Blog - November in the Garden - Coast of Maine Organic Products

November in the Garden

  • It’s still not too late to plant Spring bulbs!  As long as the ground is not frozen, you can get a head start on early Spring color.  A handful of our Penobscot Complete Planting Mix worked into each planting hole will give the bulbs a great head start next Spring!  Each year, bulb growers focus on breeding new varieties of daffodils, tulips crocus, hyacinths and more.  Be sure to try something new!

  • Every year at this time, I walk through my property with pen and pad in hand and  jot down some wrap-up notes from this years’ growing season.  What perennials need dividing, which annuals did well that I want to purchase more of, yields and disease resistance of the new varieties of vegetables I grew this year, crop rotation notes, on and on.  This activity not only gives me a to-do list in March, but it offers guidance when shopping at Garden Centers.

  • Cut back the last of your perennials after several killing frosts cause the foliage to die back.  I like to leave the ornamental grasses throughout the winter.  They add beauty to the landscape and offer nutritious seed heads for wild birds.

  • I save the chipped leaves and grass that the mower picks up and bags.  After the ground is frozen, I pile them around any perennials , shrubs or trees I’ve planted in the Fall.  If I feel that any of the transplants need a nutrient boost in the Spring, I first put down Fundy Blend enriching mulch.  Both of these mulches insulate the ground and keeps it frozen during possible mid-winter thaws, thus preventing the root ball from being heaved out of the ground. I stockpile the additional grass / leaf mulch that is leftover until Spring and use this to topdress my gardens after I’m done with Spring planting.  You can also start a compost pile with this mulch!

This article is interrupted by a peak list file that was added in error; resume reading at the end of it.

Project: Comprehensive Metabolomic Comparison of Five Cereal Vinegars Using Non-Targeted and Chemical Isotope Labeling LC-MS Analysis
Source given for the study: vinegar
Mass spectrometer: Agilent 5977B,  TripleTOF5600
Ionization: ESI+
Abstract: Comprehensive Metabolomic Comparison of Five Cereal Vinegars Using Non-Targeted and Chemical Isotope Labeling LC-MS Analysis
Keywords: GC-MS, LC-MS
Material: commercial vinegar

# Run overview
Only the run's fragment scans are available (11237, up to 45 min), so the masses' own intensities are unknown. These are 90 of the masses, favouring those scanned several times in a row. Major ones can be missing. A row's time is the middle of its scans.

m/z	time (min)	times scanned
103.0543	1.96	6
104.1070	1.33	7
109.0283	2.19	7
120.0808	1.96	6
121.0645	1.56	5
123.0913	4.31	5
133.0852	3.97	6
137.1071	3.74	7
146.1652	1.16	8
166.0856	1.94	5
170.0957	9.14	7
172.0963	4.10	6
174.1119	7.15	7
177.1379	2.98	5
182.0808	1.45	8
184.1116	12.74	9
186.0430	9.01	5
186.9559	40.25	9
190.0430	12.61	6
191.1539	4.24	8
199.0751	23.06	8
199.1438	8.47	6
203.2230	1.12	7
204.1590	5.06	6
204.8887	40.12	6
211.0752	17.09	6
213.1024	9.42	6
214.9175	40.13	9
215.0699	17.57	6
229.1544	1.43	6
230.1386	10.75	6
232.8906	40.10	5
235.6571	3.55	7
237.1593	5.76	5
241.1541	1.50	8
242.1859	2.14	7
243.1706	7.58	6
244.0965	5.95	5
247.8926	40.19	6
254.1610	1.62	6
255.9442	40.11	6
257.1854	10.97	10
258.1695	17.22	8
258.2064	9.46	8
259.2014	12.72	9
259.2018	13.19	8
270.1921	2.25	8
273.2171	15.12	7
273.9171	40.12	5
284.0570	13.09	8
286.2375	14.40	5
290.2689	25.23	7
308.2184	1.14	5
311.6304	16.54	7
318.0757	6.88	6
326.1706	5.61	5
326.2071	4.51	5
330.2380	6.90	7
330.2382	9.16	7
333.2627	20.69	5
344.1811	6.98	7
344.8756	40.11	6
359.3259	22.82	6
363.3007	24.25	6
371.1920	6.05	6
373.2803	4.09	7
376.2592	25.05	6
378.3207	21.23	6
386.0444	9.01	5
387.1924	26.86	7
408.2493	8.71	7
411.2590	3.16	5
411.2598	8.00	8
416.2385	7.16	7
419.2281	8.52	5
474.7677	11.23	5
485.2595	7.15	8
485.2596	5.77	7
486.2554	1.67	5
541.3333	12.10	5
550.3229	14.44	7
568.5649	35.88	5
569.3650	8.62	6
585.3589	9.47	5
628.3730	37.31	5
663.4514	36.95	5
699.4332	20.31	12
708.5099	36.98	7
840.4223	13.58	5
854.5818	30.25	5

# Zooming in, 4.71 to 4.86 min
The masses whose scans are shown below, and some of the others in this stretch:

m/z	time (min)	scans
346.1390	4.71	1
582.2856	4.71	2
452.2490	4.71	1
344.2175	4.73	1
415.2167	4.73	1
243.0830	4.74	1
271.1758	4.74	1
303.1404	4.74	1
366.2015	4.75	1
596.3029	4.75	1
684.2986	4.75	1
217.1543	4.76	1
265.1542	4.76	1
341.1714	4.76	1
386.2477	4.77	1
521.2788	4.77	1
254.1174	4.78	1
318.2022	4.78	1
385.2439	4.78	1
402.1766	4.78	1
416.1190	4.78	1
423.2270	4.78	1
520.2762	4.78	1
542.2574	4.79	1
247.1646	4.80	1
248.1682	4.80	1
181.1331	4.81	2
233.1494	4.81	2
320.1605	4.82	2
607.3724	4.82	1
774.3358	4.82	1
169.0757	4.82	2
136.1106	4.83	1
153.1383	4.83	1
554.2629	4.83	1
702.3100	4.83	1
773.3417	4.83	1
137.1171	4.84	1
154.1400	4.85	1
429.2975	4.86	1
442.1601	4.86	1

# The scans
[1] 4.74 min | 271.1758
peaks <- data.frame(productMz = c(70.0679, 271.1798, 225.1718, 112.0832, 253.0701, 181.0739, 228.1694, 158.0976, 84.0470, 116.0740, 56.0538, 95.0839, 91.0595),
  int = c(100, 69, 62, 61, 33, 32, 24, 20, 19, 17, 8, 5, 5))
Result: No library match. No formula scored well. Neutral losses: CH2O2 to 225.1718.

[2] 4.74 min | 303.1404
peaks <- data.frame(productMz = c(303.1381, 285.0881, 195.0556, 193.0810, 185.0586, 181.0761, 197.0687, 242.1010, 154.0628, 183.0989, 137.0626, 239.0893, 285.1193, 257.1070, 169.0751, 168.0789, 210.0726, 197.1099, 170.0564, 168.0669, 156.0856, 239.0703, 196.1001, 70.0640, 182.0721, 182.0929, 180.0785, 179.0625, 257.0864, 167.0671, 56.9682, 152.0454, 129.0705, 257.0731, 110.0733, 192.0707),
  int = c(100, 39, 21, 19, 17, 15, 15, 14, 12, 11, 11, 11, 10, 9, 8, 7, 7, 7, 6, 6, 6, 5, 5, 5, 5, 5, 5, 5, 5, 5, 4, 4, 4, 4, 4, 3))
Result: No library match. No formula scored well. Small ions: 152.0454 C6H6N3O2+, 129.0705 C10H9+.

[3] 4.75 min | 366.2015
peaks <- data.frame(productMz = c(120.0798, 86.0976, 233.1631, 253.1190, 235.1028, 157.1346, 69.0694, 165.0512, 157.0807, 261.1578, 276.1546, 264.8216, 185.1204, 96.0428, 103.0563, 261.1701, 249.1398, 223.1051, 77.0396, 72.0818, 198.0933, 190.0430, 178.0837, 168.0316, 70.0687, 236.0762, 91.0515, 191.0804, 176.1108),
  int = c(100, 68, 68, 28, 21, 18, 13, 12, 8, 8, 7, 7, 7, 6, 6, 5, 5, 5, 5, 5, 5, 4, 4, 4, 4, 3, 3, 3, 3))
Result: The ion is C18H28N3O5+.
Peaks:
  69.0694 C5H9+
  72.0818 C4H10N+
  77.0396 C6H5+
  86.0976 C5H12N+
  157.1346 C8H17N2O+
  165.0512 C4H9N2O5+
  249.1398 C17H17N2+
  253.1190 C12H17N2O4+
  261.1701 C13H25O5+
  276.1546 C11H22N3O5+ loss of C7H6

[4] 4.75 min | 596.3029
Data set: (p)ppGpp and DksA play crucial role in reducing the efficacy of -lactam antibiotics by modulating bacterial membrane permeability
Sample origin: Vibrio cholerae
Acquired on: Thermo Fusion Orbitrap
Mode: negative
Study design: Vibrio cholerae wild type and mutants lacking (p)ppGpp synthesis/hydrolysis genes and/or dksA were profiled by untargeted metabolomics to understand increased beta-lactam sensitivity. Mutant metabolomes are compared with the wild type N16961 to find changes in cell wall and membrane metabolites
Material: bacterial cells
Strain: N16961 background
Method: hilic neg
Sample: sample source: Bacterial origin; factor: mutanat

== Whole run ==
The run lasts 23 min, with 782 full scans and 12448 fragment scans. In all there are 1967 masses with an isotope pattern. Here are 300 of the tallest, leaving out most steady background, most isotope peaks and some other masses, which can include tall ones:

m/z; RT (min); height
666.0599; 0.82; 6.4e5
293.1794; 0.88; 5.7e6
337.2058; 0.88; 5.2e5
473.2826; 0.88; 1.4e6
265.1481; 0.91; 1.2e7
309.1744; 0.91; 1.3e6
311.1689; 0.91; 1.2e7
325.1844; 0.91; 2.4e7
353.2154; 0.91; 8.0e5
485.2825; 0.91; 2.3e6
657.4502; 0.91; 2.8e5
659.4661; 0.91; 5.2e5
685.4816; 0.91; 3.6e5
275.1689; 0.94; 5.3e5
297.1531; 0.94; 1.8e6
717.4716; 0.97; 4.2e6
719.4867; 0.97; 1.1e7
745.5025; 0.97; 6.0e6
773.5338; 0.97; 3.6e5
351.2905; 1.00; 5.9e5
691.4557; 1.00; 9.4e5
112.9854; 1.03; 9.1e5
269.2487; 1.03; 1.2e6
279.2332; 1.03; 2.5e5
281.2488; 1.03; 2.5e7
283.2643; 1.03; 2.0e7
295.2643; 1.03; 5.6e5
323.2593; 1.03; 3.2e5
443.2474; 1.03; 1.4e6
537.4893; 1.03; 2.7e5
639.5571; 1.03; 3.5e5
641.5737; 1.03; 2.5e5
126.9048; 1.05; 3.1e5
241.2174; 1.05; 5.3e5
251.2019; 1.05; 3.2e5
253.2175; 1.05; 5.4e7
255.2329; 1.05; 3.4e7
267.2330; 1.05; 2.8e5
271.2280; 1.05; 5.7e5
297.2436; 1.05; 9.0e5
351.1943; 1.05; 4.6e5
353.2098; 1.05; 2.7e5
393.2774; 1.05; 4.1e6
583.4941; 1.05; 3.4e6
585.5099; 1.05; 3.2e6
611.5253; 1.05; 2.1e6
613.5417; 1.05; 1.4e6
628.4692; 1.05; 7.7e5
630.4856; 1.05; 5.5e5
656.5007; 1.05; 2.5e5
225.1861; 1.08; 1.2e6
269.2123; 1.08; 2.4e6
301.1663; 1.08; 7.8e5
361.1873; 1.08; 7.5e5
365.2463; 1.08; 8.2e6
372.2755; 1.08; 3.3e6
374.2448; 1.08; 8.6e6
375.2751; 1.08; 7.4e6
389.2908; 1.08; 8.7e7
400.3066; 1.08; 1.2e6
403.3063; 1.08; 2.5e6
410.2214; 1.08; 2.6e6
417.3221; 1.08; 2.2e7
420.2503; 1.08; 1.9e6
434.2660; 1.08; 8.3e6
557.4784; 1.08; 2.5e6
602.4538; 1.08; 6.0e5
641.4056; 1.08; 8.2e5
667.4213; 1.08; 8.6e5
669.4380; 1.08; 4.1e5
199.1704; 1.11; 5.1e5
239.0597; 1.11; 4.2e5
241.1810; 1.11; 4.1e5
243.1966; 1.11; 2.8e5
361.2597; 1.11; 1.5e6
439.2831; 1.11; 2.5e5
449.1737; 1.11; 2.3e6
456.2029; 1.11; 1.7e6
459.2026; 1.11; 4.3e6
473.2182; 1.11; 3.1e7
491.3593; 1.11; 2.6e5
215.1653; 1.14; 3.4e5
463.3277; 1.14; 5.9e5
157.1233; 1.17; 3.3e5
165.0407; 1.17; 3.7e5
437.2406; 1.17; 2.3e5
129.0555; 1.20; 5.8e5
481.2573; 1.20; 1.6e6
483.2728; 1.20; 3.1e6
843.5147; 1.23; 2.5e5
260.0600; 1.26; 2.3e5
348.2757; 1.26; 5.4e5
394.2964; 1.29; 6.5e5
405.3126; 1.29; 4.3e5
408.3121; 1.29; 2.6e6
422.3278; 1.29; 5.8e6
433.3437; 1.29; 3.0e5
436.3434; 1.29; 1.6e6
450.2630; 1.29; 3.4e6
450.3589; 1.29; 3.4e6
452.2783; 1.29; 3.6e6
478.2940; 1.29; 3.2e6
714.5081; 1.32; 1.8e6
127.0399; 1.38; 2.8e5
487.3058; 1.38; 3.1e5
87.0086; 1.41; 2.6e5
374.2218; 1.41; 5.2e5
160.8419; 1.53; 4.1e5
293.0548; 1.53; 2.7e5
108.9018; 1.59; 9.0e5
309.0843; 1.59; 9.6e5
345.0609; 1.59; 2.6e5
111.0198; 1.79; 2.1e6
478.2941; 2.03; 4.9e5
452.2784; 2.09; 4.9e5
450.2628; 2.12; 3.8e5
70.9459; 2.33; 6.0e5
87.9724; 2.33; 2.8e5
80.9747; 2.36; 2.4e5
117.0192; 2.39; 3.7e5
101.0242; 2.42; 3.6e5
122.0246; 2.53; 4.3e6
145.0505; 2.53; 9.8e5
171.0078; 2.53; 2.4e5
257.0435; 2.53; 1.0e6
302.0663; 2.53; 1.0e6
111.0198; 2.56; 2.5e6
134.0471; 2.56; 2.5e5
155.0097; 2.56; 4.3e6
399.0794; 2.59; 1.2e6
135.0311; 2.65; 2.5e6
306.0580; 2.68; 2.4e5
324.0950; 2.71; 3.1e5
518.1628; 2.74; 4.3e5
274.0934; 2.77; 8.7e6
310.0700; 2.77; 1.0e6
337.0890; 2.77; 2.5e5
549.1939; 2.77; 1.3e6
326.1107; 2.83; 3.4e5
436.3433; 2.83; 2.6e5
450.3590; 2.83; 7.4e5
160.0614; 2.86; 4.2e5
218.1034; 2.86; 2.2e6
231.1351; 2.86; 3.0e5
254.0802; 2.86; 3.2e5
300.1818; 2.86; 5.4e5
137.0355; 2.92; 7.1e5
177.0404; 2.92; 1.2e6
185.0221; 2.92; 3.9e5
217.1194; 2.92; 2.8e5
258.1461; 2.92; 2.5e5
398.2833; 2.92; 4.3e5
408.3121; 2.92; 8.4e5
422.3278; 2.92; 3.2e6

• Cut asparagus foliage to the ground after the tops turn brown.  I leave mine up a little later in the month to give the birds a chance to eat the bright red berries.  You can also collect and dry the berries to start new plants in the Spring.  A topdress of Schoodic Cow Manure compost will ensure that these heavy feeders will get off to a great start next Spring!

  • Dig up tuberous dahlias and begonias, cannas and gladioli.  Trim away the dried leaves and stalks, brush off the soil, place them in a paper bag filled with dry peat moss and store the tubers in a cool dry place until spring and warmer weather.

  • Harvest the rest of your root vegetables.  After washing off the soil, store them in a cool, dry and dark place.  I put carrots, potatoes and beets in the coolest part of my basement where the temperature stays at 45 – 50°.

  • Trim your perennial herbs and make small bunches for drying indoors.  Sage, tarragon, oregano and thyme can be used for cooking savory winter meals!

  • Now is a great time for improving the soil in your vegetable and flower beds. Topdress with Quoddy Lobster Compost, manure, and / or chopped leaves to increase the organic matter content. Conditioning the soil in this manner will offer nutrients to the beneficial microbes in the soil that will ingest this material and, in turn, fertilize the soil. Before adding lime to your soil, have your soil tested to determine if your soil is acidic and needs lime.

  • When all of your gardening chores are done for the winter, it’s time to give some much needed attention to your garden tools.  Bring all your gardening tools inside and use a wire brush to clean the soil off and then remove any rust using sandpaper.  Finally, sharpen any that need it and wipe mineral oil on the metal to prevent rust.

  • Dig up any tender plants that you want to bring in for winter color (geraniums) or culinary use (rosemary) before a killing freeze.  Bar Harbor Potting mix provides the right amount of nutrients and drainage for indoor growing.

Nate Wildes
Nate Wildes